Not Just the Best of the Larry Sanders Show is a full-frame television program from the mid-'90s, so there is some dilapidation of the picture, particularly in the earliest episodes. As I mentioned in the review, however, most of the graininess is actually there by design, separating the "real life" of the show's characters from the television show they produce within The Larry Sanders Show. Taking that into account, then the image for DVD collection actually looks pretty good, free of any noticeable mistakes, scratches, or dirt.
The audio is mixed in 2.0 Dolby Digital and is pretty good all around. There are Spanish subtitles and a Closed Captioning option in English.
There are a plethora of extras on the Not Just the Best of the Larry Sanders Show set. Each DVD has several ways to access them, including submenus for each individual episode and a dedicated special features menu that lets you access them all at once. This can be handy if, like me, you want to just hit "play all" and watch each DVD straight through.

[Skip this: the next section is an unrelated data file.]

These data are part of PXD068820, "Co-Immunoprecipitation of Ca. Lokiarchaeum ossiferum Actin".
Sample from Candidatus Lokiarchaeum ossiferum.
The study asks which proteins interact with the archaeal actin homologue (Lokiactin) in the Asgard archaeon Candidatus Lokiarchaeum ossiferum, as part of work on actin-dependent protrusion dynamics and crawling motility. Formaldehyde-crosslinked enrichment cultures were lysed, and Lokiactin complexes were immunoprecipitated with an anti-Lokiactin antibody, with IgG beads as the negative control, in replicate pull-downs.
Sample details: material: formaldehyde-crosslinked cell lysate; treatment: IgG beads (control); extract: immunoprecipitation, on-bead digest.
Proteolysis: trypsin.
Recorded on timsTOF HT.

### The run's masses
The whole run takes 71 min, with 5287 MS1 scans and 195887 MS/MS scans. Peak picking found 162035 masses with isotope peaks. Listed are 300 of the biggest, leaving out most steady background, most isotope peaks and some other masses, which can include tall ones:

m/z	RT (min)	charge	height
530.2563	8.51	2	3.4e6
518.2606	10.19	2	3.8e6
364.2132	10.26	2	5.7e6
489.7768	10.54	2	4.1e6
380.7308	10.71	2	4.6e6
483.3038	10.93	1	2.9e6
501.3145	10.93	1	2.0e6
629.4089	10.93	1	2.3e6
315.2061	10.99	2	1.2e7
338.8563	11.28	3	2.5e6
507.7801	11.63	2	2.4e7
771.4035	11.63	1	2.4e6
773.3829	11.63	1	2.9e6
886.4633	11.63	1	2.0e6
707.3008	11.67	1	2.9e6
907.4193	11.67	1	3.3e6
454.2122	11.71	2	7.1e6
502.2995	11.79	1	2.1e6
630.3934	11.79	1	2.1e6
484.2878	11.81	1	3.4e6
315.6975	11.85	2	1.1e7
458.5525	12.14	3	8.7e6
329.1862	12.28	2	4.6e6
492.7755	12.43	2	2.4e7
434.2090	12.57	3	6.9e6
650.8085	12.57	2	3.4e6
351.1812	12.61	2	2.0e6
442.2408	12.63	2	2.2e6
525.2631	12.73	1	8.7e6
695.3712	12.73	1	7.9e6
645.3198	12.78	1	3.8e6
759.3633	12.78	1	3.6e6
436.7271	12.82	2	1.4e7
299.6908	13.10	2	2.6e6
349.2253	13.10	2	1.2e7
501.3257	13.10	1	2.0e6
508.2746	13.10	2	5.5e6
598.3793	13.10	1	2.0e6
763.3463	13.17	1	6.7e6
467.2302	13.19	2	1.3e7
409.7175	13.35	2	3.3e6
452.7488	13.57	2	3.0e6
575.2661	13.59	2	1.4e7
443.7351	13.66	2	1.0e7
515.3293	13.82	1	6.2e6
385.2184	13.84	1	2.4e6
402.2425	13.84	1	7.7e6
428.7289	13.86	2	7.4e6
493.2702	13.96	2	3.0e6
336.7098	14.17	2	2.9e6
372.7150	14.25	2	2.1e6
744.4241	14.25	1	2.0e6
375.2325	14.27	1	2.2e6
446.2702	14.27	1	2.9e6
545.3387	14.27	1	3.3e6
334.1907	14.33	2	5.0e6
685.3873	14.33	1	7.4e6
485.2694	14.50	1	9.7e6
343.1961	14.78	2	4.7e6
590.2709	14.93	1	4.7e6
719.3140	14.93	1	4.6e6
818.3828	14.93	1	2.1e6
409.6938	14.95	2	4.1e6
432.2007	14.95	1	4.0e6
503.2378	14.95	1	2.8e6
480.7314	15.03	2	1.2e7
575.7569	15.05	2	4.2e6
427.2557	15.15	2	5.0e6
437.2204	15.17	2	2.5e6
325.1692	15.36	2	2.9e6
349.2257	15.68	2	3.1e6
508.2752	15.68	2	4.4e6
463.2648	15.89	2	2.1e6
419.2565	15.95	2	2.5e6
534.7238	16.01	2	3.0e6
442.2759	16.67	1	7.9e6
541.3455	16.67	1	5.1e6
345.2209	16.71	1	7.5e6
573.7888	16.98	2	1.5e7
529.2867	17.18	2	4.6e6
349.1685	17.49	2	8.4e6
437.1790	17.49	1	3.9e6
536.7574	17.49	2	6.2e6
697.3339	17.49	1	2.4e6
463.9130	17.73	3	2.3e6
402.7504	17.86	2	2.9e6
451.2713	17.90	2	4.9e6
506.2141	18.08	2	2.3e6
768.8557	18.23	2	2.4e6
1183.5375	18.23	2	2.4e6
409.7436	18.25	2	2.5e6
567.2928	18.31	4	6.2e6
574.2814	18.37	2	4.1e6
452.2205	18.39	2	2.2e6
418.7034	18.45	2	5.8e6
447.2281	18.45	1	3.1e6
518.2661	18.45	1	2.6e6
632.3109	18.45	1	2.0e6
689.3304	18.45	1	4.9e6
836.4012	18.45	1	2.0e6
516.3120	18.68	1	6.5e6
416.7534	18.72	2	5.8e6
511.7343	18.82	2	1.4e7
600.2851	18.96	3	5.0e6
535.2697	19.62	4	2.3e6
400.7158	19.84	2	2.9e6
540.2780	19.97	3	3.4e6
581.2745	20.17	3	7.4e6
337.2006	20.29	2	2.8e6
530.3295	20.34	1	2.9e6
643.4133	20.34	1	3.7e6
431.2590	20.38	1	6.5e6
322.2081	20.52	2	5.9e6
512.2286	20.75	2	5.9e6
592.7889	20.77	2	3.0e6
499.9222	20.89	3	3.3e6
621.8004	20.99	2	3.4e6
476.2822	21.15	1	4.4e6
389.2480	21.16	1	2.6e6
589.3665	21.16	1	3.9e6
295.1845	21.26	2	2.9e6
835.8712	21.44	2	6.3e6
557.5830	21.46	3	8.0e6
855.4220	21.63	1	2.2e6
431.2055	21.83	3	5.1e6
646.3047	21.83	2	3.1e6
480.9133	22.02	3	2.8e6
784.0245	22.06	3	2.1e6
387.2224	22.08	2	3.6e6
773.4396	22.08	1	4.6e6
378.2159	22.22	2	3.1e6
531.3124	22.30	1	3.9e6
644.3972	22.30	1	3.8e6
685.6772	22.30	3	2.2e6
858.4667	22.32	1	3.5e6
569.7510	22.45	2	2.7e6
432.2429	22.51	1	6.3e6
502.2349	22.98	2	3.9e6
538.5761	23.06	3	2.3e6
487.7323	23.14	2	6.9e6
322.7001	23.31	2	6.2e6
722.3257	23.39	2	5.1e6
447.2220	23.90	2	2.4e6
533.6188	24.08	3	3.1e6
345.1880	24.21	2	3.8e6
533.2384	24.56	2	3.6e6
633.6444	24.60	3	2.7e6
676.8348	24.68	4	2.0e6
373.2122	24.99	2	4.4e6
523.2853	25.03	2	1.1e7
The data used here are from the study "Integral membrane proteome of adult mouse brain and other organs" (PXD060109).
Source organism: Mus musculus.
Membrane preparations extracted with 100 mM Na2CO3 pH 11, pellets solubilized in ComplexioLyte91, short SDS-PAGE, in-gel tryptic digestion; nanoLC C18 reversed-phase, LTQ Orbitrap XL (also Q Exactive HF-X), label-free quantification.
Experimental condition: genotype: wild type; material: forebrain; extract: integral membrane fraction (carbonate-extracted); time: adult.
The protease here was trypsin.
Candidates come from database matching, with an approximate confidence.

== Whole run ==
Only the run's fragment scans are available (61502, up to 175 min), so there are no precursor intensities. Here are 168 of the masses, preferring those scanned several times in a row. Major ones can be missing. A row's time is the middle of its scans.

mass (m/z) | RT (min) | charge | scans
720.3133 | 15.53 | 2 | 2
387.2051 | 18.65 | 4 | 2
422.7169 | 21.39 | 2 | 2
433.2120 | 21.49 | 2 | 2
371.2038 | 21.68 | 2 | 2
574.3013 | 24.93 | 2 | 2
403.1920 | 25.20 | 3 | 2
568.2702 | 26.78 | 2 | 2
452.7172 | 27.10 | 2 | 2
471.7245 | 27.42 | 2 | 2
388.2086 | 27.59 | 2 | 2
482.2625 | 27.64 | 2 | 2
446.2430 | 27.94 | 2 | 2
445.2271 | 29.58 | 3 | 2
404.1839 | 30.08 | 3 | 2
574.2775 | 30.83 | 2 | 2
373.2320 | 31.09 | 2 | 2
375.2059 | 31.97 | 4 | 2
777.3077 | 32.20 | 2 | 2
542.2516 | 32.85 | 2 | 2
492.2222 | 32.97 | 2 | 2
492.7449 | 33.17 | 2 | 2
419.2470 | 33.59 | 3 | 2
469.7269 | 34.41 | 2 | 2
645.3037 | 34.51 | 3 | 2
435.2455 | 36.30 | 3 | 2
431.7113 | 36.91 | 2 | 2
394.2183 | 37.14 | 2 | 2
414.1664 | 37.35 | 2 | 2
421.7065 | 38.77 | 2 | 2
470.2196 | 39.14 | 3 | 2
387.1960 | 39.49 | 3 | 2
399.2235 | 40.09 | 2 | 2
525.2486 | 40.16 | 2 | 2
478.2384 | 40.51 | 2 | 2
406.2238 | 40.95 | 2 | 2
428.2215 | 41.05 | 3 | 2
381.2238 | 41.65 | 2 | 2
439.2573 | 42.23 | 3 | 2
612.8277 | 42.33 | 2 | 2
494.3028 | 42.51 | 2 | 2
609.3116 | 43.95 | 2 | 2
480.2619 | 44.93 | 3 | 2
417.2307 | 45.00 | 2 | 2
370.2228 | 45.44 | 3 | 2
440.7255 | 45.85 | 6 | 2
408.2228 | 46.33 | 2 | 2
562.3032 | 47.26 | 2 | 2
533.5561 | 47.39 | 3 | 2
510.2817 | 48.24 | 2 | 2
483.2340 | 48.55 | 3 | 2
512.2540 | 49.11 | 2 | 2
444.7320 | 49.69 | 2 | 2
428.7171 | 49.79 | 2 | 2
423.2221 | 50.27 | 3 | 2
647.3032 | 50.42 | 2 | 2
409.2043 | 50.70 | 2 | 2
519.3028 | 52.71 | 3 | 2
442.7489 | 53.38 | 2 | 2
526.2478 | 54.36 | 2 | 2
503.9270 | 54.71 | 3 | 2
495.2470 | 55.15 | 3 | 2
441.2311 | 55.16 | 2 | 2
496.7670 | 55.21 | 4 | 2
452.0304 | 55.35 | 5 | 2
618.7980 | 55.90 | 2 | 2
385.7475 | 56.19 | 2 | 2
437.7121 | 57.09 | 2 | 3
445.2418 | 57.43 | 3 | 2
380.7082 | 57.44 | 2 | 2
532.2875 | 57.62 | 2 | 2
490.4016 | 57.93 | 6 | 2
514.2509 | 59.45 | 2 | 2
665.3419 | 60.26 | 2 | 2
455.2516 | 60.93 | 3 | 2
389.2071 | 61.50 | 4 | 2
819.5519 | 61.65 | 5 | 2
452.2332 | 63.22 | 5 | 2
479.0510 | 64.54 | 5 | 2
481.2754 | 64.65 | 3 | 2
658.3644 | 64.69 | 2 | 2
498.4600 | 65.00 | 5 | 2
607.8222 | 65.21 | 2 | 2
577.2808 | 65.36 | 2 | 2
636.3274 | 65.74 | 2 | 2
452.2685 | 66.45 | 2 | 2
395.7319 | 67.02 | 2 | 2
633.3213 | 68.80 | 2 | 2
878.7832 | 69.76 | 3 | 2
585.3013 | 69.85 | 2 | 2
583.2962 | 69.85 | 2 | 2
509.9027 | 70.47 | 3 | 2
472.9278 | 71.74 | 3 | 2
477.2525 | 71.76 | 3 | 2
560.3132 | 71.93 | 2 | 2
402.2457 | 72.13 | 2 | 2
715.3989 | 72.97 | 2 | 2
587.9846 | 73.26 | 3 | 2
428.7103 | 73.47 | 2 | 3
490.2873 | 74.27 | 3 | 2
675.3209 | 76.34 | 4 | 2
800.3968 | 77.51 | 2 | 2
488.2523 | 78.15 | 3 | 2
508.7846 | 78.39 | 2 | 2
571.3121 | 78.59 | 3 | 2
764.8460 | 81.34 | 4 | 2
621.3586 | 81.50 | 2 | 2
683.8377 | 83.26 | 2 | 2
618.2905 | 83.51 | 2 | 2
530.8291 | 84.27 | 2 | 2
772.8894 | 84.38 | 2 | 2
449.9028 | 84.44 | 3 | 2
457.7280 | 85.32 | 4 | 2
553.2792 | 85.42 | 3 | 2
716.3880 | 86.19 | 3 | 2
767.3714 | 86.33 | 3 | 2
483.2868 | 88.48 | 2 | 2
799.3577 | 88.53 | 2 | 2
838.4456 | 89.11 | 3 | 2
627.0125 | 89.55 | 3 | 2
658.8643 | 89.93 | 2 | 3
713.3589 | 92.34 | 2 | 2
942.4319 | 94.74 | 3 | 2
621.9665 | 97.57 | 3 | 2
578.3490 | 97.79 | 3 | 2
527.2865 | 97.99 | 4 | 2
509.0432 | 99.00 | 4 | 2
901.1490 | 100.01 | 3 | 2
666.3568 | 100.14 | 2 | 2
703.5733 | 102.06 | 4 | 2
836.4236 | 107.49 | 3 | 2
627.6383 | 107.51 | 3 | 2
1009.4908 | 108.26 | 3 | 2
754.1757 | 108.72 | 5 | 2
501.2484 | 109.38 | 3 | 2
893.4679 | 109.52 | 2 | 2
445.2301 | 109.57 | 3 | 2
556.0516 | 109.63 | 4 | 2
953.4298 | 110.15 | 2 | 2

All of the discs have special features, and they generally come from three separate categories: deleted scenes, individual interviews, and "personal visits" between Garry and some of the show's guests. Nine of the episodes have deleted scenes, some of which are extended or alternate cuts, shown unedited and from the vantage of one camera (the show was shot with three cameras simultaneously). The individual interviews all consist of outtakes from the material gathered for the "Making of" documentary and on average are between five and nine minutes long. The participating actors are Jeremy Piven, Penny Johnson, Linda Doucett, Janeane Garofalo, Sarah Silverman, Wallace Langham, Mary Lynn Rajskub (Garofalo's replacement), Scott Thompson, and Bob Odenkirk. While some of them are connected to episodes where the actor features prominently (Langham with "Pilots and Pens Lost," where his character leaves Larry to try to pursue his own sitcom; Thompson with the episode where his character sues for sexual harassment because of all the gay jokes around the office), others are placed willy-nilly. Sarah Silverman's interview shows up on DVD 2, but sadly, we only get to see her briefly for one episode on DVD 3. The interviews themselves aren't entirely episode specific, though, and tend to cover the actor's full experience with the series.